The Porsche 959 celebrates 30 years
30 years ago, Porsche changed the face of the supercar world irrevocably. Launched in 1985 at the IAA in Frankfurt, the Porsche 959 – offered for sale from 1986 – wasn’t purely about outright power.
Instead, the 959 was the first supercar to truly harness the power of modern technology, using sequential turbochargers, all-wheel drive with dynamic torque distribution and electronically adjustable suspension inside a 911-esque, rear-engined package.
Released to the public in 1986, the Porsche 959 was, at the time, the fastest car in the world with a top speed of 196mph (315kph) and a 0-62mph (0-100kph) sprint of 3.9 seconds.
While Porsche’s original supercar may be celebrating its 30th anniversary in 2016, the 959’s story actually begins in 1981 with the ‘Gruppe B’ programme, led by head engineer, Helmuth Bott.
The plan was to show how far the Porsche 911 platform could be developed while creating a road legal sports car legal for the FIA’s new Group B rules (on both track and stage).
The 2.85-litre twin turbocharged was developed from the unit used in the famous ‘Moby Dick’ Porsche 935/78 however, the sequential turbo layout improved throttle response dramatically.
Finished in pearlescent white, the ‘Gruppe B’ prototype made its debut at Frankfurt in 1983 but development delays would mean that the car wouldn’t be ready for sale until 1986, by which time the Group B motorsport rules were all but dead.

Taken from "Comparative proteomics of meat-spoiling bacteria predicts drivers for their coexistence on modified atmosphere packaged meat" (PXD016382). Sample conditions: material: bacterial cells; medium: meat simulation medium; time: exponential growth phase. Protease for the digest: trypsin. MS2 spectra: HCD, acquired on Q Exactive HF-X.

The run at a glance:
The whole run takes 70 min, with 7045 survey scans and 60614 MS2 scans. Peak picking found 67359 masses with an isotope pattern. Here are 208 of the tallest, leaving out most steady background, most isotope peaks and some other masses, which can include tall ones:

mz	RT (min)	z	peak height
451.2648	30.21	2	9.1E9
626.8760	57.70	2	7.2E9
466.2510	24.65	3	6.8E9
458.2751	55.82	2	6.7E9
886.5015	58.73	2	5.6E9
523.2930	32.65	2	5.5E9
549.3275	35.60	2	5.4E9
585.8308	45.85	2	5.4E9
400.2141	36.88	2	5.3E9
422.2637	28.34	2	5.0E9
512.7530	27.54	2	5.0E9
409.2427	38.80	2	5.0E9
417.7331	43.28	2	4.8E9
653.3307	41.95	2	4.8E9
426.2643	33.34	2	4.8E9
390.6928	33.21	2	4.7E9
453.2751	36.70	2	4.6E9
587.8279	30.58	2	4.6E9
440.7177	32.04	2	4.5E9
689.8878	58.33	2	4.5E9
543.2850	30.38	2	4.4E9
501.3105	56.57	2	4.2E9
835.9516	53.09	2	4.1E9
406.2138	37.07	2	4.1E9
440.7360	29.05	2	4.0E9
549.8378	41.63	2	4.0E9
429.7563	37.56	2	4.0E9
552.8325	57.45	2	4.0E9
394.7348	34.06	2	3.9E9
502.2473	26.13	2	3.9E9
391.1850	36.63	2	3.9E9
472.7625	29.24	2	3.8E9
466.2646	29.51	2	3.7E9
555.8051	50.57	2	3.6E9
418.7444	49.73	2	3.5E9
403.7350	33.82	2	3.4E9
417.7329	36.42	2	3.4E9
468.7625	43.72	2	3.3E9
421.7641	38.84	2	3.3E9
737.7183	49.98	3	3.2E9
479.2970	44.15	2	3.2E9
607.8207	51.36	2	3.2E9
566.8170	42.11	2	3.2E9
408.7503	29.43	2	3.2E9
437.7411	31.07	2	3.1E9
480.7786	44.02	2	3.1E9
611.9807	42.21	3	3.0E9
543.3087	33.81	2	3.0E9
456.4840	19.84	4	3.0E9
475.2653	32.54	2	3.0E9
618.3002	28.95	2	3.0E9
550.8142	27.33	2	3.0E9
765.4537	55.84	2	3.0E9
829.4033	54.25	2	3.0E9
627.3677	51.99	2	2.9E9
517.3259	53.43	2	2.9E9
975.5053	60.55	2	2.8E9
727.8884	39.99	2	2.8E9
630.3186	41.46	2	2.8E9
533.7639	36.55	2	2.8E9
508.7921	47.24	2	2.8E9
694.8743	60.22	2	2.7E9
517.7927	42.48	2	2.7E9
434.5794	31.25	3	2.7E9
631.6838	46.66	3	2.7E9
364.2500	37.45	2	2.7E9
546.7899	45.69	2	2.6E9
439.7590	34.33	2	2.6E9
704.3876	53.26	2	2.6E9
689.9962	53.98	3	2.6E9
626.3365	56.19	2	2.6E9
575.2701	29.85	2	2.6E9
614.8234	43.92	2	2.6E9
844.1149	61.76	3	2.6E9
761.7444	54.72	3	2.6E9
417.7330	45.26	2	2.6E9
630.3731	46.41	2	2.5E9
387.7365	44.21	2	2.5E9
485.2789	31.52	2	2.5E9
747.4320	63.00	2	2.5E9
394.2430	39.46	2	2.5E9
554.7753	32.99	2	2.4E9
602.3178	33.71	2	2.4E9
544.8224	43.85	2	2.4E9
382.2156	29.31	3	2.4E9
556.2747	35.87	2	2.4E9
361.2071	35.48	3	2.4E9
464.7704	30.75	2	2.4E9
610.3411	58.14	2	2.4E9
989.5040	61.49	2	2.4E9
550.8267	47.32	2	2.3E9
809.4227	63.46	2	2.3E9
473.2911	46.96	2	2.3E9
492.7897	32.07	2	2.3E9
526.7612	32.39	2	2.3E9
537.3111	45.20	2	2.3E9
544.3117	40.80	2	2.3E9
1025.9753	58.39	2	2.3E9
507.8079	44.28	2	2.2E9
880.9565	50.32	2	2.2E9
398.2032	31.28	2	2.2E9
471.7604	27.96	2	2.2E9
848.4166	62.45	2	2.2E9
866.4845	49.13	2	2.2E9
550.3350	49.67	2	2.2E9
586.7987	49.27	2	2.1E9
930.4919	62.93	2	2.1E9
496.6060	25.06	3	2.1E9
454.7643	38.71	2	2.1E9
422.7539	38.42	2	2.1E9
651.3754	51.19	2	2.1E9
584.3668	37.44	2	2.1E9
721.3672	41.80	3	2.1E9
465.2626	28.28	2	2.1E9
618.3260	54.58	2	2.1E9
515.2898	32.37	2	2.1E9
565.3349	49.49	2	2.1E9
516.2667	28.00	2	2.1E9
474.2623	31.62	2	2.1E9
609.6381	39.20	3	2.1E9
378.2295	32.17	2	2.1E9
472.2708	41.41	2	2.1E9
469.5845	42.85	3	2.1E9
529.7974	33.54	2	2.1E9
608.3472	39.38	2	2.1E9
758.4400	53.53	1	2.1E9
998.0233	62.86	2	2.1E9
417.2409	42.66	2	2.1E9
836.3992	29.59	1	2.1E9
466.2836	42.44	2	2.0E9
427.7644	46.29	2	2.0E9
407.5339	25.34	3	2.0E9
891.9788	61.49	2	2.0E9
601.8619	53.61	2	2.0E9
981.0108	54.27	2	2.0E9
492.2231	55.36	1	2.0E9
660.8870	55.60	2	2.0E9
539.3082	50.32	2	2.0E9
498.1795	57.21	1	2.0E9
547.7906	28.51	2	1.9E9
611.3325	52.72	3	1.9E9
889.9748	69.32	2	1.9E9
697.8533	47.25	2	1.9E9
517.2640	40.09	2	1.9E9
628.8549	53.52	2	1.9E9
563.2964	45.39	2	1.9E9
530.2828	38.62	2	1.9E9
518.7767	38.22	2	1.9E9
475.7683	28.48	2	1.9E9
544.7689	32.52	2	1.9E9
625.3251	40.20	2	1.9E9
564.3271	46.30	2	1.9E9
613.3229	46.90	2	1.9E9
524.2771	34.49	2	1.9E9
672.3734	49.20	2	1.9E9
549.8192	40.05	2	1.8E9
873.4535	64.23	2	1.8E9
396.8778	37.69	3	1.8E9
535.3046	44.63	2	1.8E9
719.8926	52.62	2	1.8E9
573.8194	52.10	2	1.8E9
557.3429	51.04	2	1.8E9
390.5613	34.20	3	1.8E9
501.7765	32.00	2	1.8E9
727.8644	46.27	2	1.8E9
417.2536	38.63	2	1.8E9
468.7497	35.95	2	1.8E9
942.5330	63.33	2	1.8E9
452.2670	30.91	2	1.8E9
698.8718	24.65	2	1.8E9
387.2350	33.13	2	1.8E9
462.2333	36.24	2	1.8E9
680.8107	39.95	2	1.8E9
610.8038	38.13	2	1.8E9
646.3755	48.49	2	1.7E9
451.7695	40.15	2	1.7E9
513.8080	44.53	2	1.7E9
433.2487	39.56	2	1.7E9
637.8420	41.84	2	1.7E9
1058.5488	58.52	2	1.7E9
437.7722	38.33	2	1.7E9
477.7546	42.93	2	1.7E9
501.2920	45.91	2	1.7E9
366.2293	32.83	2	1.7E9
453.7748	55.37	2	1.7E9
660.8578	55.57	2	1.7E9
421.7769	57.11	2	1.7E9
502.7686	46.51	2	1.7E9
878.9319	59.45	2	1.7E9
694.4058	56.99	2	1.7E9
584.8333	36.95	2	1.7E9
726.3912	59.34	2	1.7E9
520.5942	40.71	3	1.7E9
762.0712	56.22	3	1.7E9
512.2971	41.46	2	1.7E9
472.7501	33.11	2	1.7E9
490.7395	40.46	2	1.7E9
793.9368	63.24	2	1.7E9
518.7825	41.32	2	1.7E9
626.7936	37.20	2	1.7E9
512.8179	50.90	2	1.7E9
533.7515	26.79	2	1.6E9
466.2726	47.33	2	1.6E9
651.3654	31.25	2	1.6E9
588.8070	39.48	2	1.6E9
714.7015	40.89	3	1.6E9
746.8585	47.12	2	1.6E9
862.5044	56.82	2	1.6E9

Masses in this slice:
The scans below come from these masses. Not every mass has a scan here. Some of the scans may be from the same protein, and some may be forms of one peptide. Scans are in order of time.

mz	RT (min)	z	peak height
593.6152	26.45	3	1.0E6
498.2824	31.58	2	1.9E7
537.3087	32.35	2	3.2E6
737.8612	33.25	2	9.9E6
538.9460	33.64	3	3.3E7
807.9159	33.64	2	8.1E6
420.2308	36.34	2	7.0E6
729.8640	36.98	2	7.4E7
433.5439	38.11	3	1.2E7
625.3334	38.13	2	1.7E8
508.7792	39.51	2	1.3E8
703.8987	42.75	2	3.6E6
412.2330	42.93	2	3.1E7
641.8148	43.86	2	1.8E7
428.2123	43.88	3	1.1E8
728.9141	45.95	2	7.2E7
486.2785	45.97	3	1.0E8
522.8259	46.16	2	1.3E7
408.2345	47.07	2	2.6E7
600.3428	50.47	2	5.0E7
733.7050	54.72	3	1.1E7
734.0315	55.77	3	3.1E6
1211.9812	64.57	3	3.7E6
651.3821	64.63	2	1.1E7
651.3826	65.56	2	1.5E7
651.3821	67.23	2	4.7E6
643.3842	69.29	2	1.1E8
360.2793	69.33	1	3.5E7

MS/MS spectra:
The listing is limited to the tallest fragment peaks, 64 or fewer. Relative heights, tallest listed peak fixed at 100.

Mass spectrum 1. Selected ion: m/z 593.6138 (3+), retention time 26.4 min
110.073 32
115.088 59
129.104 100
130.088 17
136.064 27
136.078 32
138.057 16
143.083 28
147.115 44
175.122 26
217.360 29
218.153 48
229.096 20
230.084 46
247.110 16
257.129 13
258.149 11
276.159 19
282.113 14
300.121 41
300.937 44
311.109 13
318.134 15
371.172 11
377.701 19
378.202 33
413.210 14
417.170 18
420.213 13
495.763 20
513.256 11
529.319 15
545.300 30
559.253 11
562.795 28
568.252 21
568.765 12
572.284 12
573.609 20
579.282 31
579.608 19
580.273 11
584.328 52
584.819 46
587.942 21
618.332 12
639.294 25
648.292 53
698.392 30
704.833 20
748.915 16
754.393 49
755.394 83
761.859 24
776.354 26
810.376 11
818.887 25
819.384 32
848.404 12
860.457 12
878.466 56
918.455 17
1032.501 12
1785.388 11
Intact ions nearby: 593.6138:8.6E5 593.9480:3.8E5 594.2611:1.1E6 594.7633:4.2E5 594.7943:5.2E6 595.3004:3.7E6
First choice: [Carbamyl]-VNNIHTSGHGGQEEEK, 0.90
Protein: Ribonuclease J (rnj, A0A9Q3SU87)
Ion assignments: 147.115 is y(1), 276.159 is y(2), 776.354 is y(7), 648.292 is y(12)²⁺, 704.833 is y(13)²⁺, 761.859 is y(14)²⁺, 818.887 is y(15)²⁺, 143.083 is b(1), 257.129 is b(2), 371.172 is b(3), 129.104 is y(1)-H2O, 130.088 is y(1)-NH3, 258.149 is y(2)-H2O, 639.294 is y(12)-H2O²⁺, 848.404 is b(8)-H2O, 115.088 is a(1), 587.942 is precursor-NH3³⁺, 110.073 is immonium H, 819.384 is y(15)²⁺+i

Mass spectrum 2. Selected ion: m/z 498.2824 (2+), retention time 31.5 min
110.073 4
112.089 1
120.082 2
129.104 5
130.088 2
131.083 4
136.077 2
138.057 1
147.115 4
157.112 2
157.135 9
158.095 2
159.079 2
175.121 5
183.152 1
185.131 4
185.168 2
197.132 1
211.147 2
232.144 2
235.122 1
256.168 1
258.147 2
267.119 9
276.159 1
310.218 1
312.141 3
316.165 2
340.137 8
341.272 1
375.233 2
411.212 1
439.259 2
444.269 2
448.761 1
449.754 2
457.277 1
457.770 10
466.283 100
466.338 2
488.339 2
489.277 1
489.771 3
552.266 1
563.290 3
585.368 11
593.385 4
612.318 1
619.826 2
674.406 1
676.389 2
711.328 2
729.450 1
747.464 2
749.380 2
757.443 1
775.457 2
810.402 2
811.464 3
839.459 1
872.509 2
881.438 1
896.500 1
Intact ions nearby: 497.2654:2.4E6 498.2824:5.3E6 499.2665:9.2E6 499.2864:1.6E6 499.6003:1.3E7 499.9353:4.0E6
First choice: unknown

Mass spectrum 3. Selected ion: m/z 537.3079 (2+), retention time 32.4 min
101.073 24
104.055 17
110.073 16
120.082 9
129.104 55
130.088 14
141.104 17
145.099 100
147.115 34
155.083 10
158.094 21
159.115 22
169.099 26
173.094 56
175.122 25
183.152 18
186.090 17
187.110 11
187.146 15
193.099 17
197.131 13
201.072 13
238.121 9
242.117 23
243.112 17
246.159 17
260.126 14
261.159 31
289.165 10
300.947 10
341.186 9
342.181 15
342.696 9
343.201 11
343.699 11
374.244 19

Off-road, a 959 was able to give Porsche a second Paris-Dakar Rally triumph as René Metge and Claude Ballot-Léna won the 1986 running (having also taken victory in the Porsche 953 two years earlier) however, on track the 959’s racing variant – the 961 – only made two appearances, both at Le Mans.
This didn’t detract from the car’s appeal though as a total of 337 Porsche 959s left the production line between 1986 and 1988, each with a starting price of $230,000/DM 420,000 (a figure rumoured to be less than half of the true cost of each 959).
The 959 inspired Porsche to launch the 964 Carrera 4 in 1989, while all 911 Turbos have been four-wheel drive and twin-turbocharged since the 993 generation arrived.
While it may not have enjoyed the competition success that Bott envisaged in 1981, modern Porsche 911s – from their torque vectoring to their PASM – have a lot to thank the Porsche 959 for.